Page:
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85 of 89 people found the following review helpful
5.0 out of 5 stars "The Letter 'I' Tastes Like It Is Full Of Capers, And I Hate Capers."
The concept of reading the OED cover to cover simply boggles the mind, but Ammon Shea is a unique person: a man so devoted to dictionaries that 21 of the 25 boxes of belongings he brought with him when moving into his latest apartment were full of them. Shea shares with the reader insights both personal and linguistically entertaining throughout the book, and discusses...
Published on August 30, 2008 by Robert I. Hedges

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17 of 20 people found the following review helpful
3.0 out of 5 stars A logophile's bauble
It seems churlish to disagree with so many other readers--as well as a glowing review by Nicholson Baker in the New York Times--but I found this short book as much annoying as amusing. The problem for me is that Shea knows a lot about dictionaries, but he's not deeply read in philosophy, religion, or (especially) history, and that deficiency shows in the shallowness of...
Published on October 9, 2010 by Anson Cassel Mills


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85 of 89 people found the following review helpful
5.0 out of 5 stars "The Letter 'I' Tastes Like It Is Full Of Capers, And I Hate Capers.", August 30, 2008
The concept of reading the OED cover to cover simply boggles the mind, but Ammon Shea is a unique person: a man so devoted to dictionaries that 21 of the 25 boxes of belongings he brought with him when moving into his latest apartment were full of them. Shea shares with the reader insights both personal and linguistically entertaining throughout the book, and discusses many of his favorite words from the OED.

Some of my favorite words discussed in "Reading the OED" follow.

"Advesperate" means "to approach evening." I join Shea in hoping I never have the need to exclaim "Let's hurry! It's advesperating!"

"Natiform" means "buttock-shaped." I do not know when I will need this word, but I have filed it mentally under the heading "potentially useful."

"Nastify" means "to render nasty." This is a word that has obvious and numerous uses in discussing contemporary culture.

"Peristeronic" means "suggestive of pigeons," and may be my favorite word in the book inasmuch as I cannot imagine a single time I will ever need this word.

"Tricoteuse" is an even less useful word than peristeronic, in that it means "a woman who knits; specifically, a woman who during the French Revolution would attend the guillotinings and knit while the heads were rolling." Now that's cold.

I was also pleased to discover that "chalcenterous" means "having bowels made of bronze," or alternately, "tough." This is a word that I simply must remember and use at every reasonable opportunity.

Shea is clearly a lover of language, and holds lexicographers and linguists in high regard, but he writes for those of us with smaller vocabularies in an amusing and simultaneously educational manner that is never patronizing. Perhaps the best example of this is the discussion on p. 168 where he discusses the difference in technical words with precise definitions (e.g., "pneumonoultramicroscopicsilicovolcanokoniosis," a rare lung disease), and the difficulty of defining small, common words, his favorite example of which is "set." The definition of "set" in the OED takes 25 pages, and covers 155 main senses of the word, some of which have up to 70 subsenses. These are truths that are obvious to lexicographers, but are uncommonly recognized outside of professional word-defining circles. These are also the underlying points that make this book so entertaining and worthwhile.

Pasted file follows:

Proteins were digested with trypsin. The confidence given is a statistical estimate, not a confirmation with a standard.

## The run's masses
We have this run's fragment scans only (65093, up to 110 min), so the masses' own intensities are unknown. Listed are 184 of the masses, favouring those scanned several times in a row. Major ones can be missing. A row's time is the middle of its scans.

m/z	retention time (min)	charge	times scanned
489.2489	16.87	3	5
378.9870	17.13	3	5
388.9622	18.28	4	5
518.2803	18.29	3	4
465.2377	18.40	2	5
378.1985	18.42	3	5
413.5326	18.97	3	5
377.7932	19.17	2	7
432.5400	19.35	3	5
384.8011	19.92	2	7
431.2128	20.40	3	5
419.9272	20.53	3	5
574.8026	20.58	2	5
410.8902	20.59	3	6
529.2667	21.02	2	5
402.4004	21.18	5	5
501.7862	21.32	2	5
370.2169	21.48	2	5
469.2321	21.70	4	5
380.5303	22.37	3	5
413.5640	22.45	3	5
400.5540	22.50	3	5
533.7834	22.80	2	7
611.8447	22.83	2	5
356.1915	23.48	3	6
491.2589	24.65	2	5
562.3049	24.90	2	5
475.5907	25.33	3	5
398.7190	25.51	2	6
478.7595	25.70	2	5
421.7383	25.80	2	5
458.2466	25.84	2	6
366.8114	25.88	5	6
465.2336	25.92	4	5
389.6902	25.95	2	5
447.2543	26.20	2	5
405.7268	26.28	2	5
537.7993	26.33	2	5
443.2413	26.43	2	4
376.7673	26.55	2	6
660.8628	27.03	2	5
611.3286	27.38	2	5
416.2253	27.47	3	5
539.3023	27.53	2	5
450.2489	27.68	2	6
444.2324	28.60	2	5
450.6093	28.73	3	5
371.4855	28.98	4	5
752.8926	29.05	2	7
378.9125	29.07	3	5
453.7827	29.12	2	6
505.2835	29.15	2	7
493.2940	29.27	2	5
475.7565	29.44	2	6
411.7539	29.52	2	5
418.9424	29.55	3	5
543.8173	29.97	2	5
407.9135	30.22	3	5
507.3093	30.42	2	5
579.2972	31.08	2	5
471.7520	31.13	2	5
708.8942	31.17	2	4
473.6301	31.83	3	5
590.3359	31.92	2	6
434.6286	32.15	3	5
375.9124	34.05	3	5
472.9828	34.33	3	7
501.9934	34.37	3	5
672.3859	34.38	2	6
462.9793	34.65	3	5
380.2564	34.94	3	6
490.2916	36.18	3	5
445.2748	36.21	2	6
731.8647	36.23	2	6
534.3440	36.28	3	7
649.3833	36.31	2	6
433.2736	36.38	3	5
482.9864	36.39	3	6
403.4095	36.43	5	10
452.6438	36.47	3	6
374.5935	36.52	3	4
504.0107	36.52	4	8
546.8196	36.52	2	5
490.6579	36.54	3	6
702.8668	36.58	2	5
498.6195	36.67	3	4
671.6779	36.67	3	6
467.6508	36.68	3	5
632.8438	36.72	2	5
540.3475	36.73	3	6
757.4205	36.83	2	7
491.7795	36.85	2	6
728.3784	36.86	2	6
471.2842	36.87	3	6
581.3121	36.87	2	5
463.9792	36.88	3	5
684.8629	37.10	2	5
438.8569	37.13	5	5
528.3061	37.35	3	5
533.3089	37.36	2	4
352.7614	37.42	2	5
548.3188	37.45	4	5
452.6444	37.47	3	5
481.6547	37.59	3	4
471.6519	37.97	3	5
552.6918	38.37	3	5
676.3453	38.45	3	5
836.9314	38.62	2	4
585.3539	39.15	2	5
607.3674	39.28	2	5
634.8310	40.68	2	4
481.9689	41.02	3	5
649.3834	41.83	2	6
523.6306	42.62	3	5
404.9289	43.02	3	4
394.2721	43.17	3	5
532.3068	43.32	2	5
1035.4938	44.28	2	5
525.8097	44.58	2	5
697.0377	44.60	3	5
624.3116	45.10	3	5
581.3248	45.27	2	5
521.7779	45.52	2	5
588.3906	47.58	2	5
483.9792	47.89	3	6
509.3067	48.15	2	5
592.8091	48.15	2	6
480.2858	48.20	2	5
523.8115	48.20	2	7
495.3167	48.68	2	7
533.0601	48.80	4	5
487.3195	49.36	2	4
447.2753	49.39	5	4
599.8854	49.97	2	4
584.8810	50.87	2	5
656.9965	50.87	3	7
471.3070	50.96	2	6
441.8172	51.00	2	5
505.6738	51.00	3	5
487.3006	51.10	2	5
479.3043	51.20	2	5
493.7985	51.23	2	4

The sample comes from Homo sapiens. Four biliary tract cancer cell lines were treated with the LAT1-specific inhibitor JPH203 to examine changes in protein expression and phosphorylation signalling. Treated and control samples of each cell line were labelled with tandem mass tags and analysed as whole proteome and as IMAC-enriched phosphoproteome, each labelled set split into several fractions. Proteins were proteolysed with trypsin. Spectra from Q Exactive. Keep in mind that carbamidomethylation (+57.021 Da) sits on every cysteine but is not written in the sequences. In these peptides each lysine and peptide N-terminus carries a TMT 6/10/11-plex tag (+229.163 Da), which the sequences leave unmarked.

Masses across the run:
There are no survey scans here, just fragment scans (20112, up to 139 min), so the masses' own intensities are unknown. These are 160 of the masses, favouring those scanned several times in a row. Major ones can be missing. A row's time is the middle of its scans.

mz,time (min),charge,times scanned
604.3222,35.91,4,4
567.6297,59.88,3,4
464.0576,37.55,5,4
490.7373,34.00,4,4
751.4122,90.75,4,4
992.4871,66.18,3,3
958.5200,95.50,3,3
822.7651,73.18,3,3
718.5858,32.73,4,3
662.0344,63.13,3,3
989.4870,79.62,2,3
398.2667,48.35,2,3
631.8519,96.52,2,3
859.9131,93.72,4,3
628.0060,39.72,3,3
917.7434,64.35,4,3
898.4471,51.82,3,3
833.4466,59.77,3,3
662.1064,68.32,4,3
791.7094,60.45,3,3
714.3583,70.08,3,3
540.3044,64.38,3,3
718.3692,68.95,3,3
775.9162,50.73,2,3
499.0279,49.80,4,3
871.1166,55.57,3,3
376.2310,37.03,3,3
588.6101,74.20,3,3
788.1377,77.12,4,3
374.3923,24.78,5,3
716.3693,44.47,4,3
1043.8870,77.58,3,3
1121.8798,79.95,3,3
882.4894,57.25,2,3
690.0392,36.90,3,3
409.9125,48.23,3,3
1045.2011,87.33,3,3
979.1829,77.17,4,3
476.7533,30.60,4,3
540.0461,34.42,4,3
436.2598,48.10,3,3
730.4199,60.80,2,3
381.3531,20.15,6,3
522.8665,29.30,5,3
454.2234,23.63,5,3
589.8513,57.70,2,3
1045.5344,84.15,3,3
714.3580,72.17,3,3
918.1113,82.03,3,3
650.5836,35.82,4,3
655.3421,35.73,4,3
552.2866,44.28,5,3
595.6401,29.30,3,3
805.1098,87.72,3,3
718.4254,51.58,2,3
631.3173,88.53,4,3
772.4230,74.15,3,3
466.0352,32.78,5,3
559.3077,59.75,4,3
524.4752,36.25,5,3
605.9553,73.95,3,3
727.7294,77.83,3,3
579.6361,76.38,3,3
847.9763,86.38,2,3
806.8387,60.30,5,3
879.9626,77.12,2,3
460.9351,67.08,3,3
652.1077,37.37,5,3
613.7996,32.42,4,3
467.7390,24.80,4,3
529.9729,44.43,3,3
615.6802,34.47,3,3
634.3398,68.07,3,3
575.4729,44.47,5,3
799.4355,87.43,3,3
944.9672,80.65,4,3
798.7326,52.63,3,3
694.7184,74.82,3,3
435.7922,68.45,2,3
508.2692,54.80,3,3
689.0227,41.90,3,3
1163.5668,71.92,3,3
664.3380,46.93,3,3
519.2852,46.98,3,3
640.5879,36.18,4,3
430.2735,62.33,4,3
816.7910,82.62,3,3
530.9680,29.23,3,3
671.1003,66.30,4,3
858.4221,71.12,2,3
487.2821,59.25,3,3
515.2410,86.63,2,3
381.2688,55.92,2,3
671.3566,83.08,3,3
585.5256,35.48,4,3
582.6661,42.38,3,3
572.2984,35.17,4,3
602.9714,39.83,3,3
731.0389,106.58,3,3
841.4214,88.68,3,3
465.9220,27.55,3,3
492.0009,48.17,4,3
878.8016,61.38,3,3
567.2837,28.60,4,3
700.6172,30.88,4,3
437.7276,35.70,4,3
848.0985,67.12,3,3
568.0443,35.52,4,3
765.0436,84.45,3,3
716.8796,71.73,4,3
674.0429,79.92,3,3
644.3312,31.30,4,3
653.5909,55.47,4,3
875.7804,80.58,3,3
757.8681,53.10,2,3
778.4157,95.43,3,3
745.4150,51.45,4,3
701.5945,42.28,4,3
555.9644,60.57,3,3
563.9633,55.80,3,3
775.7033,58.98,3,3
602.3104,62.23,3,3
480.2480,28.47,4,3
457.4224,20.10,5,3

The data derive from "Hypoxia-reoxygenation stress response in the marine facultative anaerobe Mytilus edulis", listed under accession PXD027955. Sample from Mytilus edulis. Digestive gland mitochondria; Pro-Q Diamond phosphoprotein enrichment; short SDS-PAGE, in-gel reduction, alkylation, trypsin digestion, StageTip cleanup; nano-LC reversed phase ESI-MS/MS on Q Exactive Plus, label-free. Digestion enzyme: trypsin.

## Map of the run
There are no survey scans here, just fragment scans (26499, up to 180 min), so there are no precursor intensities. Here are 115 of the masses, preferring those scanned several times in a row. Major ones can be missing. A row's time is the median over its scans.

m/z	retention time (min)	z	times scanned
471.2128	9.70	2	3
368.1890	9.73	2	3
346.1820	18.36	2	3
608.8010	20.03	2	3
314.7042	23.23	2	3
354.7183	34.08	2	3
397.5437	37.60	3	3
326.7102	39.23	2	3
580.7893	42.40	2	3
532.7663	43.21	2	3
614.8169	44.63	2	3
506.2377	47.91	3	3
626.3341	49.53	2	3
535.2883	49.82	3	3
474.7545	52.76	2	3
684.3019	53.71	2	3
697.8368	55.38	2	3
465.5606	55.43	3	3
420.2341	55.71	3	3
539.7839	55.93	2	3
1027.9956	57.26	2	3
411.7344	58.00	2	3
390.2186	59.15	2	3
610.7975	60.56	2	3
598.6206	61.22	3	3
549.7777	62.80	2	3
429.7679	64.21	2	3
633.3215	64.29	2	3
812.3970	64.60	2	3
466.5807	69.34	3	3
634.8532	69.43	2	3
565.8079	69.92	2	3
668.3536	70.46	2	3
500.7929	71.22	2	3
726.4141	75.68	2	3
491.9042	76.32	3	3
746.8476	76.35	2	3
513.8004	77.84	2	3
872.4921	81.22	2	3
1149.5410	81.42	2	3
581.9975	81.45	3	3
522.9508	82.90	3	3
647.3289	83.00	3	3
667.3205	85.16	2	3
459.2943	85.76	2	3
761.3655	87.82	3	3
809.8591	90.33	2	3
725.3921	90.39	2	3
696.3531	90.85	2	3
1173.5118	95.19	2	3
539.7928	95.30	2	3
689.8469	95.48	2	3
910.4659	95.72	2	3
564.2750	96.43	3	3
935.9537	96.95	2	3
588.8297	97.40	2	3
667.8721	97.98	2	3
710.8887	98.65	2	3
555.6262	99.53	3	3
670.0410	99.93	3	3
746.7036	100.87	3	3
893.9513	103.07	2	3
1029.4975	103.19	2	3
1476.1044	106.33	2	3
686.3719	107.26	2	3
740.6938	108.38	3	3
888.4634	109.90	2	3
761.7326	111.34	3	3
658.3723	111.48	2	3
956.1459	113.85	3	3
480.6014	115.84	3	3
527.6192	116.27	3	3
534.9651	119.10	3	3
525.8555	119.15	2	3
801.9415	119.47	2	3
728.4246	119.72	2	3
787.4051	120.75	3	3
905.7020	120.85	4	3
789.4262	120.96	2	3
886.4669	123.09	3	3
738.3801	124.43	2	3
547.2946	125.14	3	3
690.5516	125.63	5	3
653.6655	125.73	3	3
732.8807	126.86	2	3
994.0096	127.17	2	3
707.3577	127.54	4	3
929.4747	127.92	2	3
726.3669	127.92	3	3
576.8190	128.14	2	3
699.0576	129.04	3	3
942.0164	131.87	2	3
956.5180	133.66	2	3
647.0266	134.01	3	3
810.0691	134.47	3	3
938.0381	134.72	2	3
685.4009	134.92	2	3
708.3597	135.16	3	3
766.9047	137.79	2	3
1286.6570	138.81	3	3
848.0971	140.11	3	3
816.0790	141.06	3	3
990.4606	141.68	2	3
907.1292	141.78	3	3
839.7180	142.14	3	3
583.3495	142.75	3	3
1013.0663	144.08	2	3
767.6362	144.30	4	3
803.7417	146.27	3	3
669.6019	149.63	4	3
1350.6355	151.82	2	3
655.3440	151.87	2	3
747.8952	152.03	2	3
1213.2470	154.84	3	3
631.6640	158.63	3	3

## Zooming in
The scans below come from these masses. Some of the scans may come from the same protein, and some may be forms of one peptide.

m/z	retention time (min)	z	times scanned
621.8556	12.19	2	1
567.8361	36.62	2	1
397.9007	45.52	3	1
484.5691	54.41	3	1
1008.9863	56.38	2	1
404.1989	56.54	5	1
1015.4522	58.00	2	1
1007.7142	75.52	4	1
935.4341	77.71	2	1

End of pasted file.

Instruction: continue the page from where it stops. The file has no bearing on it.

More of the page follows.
For anyone who loves to read or loves words, this is an absolute necessity. While I doubt I'll ever read the OED, I'm glad that someone has and has written such a clever book about the experience.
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34 of 35 people found the following review helpful
5.0 out of 5 stars "One would have to be mad to seriously consider such an undertaking.", August 24, 2008
Ammon Shea's "Reading the OED" is a paean to the English language, with all of its "glories and foibles, the grand concepts and whimsical conceits that make our language what it is." Shea readily admits that "adding a great number of obscure words to your vocabulary will not help you advance in the world." Although he has been reading dictionaries for a decade in between jobs as a furniture mover in New York City, Shea had never attempted to read the Mt. Everest of dictionaries, the twenty-volume Oxford English Dictionary, with its twenty-one thousand seven hundred and thirty pages and approximately fifty-nine million words. When he made up his mind to tackle this daunting task, he did it with great anticipation and not a little dread. However, he need not have worried that he would come to regret his folly. Not only is the OED an enormously scholarly work, says Shea, but it is also "entertaining and wonderfully engaging." In "Reading the OED," Shea gives us a taste of what it is like to undertake such a monumental project and introduces us to words that are both "spectacularly useful and beautifully useless."